Numerical simulations have indicated that the dynamical role of gas is well in excess of its mass fraction. This has been shown for isolated galactic models (e.g., Shlosman & Noguchi 1993; Heller & Shlosman 1994) as well as for fully cosmological models (e.g., Barnes & Hernquist 1996). Due to its dissipative nature, gas is always losing its energy and angular momentum, which leads to a central accumulation, where the gas successfully competes with stellar and DM contributions to the gravitational potential. The deepening of the potential well by the gas resolves one of the outstanding issues we have mentioned above - high phase density in the centres of ellipticals. Barnes & Hernquist (1996) have found that the gas presence shortens the merging timescale and drives a large fraction of gas to the very centre of the remnant. This evolution is relatively insensitive to the detailed physics, given that the gas is able to cool. Simulations of mergers involving disks with ~ 10% or less gas mass fraction lead to the formation of a spheroidal stellar component with a surface brightness of the de Vaucouleurs 1/4 law, and a central stellar cusp which is not observed in such galaxies. These simulations have shown that wet mergers can be responsible for the formation of some ellipticals. The question is what fraction?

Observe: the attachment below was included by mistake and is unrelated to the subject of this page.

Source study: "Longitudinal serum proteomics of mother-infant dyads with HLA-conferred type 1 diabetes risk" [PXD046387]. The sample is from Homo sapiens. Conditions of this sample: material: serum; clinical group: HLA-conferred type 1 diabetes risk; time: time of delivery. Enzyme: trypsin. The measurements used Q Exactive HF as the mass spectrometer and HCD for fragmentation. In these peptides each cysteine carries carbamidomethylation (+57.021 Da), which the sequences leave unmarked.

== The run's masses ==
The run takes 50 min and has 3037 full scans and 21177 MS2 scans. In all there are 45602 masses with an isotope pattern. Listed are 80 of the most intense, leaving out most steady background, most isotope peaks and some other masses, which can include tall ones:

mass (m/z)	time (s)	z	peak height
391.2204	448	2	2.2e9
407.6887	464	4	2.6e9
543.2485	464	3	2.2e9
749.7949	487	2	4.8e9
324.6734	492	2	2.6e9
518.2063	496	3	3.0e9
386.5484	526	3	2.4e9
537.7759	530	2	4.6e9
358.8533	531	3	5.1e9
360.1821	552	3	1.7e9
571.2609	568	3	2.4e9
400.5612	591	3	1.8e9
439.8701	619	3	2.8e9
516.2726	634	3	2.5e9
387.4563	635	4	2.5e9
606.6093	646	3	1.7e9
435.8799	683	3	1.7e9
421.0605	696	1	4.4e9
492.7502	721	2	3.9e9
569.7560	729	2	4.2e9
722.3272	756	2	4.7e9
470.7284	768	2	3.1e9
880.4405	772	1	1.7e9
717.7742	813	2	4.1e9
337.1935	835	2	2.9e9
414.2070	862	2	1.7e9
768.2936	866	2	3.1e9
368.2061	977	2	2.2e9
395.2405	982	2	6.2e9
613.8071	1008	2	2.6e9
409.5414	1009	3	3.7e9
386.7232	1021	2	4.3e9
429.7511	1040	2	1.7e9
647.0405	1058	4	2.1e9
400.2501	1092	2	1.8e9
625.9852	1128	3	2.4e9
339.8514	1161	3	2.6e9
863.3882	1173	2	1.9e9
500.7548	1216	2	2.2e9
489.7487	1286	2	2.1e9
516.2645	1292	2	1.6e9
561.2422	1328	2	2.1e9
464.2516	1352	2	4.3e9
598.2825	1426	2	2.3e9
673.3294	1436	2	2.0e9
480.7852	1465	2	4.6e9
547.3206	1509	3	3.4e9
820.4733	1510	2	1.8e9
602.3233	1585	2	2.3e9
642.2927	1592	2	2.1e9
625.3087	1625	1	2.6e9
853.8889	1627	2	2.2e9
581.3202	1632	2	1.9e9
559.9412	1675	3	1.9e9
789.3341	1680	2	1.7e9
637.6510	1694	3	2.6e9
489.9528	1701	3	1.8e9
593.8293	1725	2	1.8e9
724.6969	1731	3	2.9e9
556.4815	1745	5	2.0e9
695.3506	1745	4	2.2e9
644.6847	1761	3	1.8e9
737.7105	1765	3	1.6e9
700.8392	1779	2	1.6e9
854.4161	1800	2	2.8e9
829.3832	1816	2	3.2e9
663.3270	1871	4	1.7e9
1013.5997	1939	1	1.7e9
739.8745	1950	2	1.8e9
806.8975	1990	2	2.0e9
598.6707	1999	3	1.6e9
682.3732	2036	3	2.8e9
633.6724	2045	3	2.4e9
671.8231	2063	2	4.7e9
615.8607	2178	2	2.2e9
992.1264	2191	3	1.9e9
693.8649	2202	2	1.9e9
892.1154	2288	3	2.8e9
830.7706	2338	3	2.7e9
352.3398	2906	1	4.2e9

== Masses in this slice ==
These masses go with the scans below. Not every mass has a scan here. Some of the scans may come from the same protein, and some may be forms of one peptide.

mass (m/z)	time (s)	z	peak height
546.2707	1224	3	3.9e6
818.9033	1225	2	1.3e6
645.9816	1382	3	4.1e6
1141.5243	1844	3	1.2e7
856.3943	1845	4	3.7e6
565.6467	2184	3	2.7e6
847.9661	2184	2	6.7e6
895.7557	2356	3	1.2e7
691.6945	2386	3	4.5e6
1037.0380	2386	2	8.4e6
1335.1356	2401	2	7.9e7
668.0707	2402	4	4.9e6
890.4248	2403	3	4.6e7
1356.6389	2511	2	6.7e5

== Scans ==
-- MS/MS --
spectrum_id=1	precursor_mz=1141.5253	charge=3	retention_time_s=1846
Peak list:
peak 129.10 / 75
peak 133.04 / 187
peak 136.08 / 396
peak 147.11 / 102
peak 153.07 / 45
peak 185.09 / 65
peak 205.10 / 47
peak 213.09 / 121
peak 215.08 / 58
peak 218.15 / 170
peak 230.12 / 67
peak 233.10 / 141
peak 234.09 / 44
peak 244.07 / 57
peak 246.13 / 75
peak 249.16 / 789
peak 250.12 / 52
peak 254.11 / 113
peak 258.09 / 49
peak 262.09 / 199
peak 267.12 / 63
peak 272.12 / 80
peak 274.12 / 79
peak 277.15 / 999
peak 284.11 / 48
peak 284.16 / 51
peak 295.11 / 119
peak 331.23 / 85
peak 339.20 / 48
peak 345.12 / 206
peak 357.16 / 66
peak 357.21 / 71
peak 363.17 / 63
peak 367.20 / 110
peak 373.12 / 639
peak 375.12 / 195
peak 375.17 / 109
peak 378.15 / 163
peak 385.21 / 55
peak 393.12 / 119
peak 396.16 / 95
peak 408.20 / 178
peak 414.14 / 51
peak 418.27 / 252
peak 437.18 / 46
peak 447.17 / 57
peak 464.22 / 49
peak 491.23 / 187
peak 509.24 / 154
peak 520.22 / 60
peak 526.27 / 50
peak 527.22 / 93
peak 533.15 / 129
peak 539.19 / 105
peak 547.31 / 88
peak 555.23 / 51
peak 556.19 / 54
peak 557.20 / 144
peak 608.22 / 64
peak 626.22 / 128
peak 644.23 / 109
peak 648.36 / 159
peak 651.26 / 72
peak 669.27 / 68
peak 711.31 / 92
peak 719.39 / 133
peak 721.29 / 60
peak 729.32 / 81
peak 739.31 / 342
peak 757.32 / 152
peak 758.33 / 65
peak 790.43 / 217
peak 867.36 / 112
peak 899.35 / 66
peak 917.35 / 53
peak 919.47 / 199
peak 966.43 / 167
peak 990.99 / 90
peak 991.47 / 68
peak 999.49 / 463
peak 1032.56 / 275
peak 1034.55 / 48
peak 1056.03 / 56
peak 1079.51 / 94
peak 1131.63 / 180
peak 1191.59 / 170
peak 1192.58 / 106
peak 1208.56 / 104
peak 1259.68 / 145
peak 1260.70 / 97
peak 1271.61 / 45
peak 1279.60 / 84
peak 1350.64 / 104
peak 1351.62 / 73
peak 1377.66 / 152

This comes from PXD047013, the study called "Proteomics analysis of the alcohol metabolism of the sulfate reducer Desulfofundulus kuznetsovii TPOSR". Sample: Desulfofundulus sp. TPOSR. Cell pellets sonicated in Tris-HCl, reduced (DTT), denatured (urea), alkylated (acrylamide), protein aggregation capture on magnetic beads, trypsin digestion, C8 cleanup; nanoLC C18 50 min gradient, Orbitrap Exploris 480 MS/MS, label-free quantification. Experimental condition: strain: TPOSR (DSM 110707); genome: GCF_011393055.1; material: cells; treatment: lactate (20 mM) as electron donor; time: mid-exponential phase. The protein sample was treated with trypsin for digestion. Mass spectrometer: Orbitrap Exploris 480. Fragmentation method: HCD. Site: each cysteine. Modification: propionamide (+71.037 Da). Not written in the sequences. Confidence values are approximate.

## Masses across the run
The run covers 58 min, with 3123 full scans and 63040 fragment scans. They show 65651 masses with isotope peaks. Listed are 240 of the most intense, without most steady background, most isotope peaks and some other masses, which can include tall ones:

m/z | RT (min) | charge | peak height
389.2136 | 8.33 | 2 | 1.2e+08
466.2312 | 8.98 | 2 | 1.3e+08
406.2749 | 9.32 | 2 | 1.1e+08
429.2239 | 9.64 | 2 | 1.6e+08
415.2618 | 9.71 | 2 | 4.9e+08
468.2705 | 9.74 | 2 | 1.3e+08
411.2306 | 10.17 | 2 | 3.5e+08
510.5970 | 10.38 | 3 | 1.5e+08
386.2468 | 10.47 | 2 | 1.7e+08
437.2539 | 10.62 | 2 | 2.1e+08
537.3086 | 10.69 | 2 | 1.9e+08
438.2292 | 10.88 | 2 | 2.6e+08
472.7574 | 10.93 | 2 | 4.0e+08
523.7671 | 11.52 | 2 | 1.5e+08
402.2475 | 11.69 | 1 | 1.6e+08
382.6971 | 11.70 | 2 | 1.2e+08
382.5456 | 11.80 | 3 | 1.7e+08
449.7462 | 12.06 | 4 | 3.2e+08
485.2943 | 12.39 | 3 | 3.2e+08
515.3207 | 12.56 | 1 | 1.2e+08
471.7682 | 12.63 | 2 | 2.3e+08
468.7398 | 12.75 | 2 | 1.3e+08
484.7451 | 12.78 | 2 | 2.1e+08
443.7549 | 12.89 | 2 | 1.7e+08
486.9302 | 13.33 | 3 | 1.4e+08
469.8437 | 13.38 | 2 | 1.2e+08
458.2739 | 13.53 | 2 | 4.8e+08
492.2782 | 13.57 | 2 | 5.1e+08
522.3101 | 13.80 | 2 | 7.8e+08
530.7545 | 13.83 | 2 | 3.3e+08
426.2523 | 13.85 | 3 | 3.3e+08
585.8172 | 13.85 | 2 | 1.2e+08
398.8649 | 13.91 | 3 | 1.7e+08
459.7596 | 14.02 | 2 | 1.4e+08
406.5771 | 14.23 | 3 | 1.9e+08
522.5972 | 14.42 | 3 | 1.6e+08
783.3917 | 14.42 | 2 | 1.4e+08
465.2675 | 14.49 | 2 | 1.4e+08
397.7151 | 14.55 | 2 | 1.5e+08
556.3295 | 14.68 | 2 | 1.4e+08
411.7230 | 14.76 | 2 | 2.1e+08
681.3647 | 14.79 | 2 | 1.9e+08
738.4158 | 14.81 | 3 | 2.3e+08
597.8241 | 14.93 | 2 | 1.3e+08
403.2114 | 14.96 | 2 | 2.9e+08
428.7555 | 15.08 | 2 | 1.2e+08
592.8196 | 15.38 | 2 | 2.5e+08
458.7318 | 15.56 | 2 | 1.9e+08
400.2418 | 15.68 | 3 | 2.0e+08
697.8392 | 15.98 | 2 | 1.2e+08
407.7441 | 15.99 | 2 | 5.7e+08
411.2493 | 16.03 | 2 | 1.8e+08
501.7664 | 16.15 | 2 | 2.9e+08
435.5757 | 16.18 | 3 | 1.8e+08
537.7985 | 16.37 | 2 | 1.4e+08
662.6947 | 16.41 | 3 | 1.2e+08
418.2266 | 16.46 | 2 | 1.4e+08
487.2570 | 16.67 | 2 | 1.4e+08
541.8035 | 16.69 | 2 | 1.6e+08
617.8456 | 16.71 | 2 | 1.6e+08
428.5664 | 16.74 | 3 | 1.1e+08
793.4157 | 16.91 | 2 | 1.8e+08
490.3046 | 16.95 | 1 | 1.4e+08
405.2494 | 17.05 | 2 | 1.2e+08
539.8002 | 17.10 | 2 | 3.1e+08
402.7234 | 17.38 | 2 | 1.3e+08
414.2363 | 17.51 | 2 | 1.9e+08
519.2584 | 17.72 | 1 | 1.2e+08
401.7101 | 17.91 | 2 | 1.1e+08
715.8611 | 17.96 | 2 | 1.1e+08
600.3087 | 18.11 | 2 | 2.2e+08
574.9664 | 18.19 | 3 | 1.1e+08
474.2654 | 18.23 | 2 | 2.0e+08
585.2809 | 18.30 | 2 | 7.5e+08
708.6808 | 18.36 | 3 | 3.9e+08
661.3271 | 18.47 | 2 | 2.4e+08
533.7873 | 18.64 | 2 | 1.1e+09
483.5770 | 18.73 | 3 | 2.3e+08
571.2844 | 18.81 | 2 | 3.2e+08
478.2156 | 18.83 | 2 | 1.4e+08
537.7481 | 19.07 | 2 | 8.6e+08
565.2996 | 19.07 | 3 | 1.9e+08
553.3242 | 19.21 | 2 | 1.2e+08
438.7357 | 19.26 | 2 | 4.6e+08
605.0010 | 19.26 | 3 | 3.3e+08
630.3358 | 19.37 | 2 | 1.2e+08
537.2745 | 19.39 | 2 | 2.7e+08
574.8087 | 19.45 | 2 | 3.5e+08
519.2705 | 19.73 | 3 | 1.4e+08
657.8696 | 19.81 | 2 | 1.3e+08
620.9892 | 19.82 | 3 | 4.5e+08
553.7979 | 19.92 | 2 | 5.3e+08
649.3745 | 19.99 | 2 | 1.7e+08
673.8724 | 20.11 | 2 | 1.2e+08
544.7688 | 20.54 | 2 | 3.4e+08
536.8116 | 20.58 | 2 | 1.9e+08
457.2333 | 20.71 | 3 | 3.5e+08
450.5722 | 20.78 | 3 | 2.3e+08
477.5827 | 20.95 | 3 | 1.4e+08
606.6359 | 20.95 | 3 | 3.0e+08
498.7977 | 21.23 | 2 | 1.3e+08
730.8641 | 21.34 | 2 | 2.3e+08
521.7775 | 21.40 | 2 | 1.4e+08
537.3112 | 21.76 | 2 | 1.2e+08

Difficulties with the scenario of ellipticals forming in binary major mergers of disk galaxies include the following: typical ellipticals are more metal-rich than typical present-day disks (see Fig. 4), ellipticals have older stellar populations that seem to form on shorter timescales, and massive ellipticals could not typically have formed from binary mergers of present day disks (while they might form from high-z disks whose descendants no longer exist (e.g., Naab & Ostriker 2009). In addition, binary mergers of any kind are not isotropic, whereas massive ellipticals are.
Figure 4. Evolution of metals (in mass) for the merger of two M* disks with (solid) and without (dashed) bulge component. The total mass of the progenitor disks used was 2.9 × 1010 M. The metal mass for M* ellipticals is indicated by the shaded area. Present-day ellipticals have (at least) a factor of two more metals (from Naab & Ostriker 2009).